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Non-wetting surfaces and estimation of slip lengths
Monday, Jun 11, 2012, 9:50 AM -10:10 AM
, R. E. Cohen, G. H. McKinley;
Massachusetts Institute of Technology, Cambridge, MA.
We summarize a technique to fabricate large-area superhydrophobic and oleophobic surfaces by spray coating a polymer blend of poly(methyl methacrylate) (PMMA) and the low surface energy molecule 1H,1H,2H,2H-heptadecafluorodecyl polyhedral oligomeric silsesquioxane (fluorodecyl POSS) at various concentrations using an air brush with a pressurized nitrogen stream. The surface morphology can be systematically tuned from a spherical or corpuscular microstructure to beads-on-string and a fiborous non-woven mesh. Scanning electron micrograph show the formation of micro-textured surfaces possessing re-entrant curvature, which is critical in obtaining liquid repellency with low surface tension liquids. An operating diagram is developed to predict the surface morphology based on the polymer solution concentration and molecular weight, and the non-wetting behavior is established with contact angle measurments with liquids over a range of surface tensions.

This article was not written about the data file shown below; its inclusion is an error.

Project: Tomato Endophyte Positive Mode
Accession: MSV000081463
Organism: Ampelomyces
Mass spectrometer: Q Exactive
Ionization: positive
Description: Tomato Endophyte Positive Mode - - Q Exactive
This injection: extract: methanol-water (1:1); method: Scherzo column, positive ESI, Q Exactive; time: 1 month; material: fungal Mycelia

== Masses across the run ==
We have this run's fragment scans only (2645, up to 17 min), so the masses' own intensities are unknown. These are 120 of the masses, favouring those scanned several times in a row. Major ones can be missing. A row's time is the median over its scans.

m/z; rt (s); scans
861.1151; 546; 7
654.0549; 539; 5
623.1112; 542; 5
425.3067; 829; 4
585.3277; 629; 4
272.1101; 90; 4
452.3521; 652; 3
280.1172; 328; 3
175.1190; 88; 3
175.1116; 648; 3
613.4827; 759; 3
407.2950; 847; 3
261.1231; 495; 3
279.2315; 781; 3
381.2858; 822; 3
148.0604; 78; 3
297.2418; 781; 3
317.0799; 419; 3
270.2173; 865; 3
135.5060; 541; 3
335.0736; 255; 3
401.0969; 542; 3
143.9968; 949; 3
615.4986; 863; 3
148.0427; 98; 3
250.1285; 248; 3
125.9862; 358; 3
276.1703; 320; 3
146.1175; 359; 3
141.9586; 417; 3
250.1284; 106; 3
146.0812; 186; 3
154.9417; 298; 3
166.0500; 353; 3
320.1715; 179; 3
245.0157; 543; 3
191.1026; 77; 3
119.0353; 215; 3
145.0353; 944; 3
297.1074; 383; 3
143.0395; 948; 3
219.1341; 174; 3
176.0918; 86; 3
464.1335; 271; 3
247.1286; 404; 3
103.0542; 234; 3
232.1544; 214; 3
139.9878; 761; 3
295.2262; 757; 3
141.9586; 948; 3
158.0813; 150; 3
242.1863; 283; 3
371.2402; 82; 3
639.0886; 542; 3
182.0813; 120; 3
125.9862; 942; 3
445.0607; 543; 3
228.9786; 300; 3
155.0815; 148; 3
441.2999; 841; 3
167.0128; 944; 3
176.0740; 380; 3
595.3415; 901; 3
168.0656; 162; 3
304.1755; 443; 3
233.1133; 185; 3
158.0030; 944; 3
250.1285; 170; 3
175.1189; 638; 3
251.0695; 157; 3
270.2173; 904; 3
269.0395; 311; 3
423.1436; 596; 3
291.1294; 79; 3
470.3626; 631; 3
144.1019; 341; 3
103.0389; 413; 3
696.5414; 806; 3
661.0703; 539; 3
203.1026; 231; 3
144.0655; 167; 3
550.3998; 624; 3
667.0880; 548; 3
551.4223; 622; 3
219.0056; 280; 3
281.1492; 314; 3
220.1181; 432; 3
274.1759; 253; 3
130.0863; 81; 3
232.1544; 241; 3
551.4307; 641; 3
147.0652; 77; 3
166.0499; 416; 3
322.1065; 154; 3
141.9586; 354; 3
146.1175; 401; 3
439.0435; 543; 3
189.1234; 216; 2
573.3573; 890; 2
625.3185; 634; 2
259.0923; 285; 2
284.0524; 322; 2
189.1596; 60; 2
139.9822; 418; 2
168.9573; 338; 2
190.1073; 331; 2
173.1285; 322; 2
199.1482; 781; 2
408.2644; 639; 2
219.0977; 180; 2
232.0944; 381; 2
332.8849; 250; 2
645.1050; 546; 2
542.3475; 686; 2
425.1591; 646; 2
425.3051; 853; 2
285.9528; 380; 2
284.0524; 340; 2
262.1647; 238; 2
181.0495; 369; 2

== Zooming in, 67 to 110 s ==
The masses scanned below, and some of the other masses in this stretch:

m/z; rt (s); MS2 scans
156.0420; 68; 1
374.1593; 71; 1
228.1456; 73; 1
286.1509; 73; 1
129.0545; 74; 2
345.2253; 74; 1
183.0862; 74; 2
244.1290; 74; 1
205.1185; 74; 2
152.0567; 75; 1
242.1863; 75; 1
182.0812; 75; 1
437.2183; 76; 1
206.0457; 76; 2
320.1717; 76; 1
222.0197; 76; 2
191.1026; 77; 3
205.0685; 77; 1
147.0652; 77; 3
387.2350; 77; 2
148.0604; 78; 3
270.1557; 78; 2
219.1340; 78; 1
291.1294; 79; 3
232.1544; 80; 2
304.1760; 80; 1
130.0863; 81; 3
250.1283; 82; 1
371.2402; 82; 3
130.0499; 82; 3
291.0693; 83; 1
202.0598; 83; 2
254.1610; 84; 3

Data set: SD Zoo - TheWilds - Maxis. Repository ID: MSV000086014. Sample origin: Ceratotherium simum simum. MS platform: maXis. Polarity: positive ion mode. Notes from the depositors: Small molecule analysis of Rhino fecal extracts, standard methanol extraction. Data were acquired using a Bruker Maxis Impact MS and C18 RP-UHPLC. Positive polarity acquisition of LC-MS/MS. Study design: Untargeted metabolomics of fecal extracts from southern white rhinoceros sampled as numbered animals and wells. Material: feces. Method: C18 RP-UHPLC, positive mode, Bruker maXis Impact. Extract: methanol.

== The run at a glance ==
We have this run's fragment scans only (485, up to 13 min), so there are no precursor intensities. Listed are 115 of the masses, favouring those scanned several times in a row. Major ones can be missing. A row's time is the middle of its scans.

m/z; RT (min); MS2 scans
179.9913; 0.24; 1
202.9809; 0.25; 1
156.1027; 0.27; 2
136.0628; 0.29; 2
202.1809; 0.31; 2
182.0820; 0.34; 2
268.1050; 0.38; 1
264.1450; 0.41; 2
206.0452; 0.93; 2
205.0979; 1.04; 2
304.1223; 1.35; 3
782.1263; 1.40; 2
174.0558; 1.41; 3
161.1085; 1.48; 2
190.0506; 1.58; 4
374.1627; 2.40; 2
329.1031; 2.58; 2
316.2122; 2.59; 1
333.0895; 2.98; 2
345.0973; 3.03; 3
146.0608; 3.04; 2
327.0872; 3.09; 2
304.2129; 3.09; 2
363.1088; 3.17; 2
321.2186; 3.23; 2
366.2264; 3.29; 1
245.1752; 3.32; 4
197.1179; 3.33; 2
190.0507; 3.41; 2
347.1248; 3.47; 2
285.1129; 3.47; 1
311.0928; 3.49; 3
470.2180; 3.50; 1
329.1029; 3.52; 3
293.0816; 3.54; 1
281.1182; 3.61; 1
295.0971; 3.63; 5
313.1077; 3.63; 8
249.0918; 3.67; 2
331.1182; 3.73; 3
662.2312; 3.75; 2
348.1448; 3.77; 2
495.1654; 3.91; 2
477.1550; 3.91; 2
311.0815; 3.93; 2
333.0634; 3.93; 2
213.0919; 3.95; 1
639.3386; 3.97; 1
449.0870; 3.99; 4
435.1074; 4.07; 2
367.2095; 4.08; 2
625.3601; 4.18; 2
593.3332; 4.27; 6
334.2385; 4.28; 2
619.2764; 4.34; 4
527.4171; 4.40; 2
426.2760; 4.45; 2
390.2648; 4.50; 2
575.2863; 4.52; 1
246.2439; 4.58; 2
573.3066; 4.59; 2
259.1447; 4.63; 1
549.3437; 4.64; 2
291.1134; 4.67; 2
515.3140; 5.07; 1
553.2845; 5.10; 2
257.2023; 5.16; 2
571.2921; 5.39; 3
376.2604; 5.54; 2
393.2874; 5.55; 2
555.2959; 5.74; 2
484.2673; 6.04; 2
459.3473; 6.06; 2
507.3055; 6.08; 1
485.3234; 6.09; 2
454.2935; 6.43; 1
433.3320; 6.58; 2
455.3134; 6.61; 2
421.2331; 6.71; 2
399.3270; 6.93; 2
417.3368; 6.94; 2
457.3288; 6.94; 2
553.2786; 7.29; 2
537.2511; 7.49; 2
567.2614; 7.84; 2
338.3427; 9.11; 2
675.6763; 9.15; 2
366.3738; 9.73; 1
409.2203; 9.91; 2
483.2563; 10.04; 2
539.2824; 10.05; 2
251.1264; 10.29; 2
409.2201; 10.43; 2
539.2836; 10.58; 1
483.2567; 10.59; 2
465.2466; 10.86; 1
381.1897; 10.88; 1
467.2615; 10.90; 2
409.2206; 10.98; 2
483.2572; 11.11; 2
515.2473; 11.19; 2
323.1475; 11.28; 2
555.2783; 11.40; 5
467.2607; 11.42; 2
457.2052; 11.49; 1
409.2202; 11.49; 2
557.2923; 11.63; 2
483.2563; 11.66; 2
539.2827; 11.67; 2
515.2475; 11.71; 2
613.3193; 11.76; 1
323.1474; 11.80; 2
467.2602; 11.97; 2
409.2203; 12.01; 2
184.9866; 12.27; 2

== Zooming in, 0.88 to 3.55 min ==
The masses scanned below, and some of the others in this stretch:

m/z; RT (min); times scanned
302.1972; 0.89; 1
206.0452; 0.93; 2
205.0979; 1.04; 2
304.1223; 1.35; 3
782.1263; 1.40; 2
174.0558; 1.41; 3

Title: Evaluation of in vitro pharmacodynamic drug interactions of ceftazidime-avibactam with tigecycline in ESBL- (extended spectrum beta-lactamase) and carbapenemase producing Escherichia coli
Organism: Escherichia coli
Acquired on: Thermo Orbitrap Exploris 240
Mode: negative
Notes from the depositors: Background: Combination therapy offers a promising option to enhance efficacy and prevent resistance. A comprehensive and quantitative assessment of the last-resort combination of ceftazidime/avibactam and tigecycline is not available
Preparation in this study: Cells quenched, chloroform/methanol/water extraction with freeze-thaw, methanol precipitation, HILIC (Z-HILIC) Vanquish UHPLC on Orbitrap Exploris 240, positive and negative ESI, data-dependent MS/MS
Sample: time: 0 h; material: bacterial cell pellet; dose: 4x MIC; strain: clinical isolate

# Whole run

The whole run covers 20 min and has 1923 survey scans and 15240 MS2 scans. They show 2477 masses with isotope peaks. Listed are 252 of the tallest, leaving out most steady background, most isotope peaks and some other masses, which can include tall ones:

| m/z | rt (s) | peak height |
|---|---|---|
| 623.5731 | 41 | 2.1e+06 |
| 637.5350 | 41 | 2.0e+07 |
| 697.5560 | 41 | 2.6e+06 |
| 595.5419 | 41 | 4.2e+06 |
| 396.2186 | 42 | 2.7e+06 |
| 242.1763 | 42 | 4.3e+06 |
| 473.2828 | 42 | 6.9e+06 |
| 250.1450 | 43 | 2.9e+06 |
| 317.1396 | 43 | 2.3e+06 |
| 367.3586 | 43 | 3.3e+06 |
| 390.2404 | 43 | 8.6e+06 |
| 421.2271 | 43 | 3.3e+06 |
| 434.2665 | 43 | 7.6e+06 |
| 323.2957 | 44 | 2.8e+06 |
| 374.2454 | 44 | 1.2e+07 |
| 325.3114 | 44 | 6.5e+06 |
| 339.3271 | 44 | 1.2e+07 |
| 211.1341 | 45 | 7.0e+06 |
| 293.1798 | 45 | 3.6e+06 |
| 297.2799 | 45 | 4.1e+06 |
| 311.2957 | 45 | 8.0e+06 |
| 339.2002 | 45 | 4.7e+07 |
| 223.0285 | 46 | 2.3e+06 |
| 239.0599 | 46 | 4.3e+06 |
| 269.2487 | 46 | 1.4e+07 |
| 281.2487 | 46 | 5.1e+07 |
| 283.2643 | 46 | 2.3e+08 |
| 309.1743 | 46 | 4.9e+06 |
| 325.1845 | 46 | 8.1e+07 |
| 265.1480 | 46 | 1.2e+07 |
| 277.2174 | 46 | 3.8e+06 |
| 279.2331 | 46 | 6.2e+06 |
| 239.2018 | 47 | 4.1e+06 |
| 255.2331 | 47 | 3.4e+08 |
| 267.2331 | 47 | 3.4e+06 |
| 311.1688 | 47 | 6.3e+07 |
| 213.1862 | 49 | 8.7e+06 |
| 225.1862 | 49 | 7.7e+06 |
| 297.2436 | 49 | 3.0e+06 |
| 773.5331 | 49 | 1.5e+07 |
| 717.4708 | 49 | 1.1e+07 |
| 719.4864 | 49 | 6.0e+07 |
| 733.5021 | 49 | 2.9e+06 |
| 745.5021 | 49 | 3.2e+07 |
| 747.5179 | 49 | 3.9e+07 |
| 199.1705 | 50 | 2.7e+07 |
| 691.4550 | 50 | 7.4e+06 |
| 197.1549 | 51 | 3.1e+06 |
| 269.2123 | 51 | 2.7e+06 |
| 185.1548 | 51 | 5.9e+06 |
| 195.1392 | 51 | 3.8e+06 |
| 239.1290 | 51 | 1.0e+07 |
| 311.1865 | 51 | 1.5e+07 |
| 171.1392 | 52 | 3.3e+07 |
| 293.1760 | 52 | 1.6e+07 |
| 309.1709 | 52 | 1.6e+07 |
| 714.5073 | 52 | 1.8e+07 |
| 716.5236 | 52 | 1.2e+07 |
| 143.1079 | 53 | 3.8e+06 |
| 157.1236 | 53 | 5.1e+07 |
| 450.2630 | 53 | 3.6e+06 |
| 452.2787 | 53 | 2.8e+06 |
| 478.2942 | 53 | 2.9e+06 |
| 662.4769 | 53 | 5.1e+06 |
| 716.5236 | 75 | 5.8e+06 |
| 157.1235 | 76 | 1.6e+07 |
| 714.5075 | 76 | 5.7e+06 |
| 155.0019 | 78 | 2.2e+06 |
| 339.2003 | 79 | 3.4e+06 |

Using these surfaces, we then demonstrate a systematic approach to determining the effective contact angle of drops on non-wetting surfaces. We use a perturbation solution of the Bashforth-Adams equation to investigate the effect of gravity-induced sagging in amplifying variations in goniometric measurements of the contact angles of sessile drops. We illustrate the inherent sensitivity of goniometric contact angle measurement techniques to drop dimensions as the apparent contact angle approaches 180 degrees.
Finally, the robustly liquid-repellent spray-coated surfaces lead to very high apparent contact angles, low contact angle hysteresis and the possibility of ‘liquid slip’ over the microscopic air pockets or ‘plastron film’ trapped in the textured surface. The drag-reducing ability of the spray-coated superhydrophobic surfaces is quantified using torque measurements in a parallel plate rheometer over a range of shear rates and a slip length of b
= 38 μm is obtained, and is related to an averaged microstructure length-scale using the framework provided by Ybert. Finally, the ability of dual-scale spray-coated mesh surfaces to enable both large slip-lengths (as high as b
=253 μm) and high robustness against wetting transition is demonstrated.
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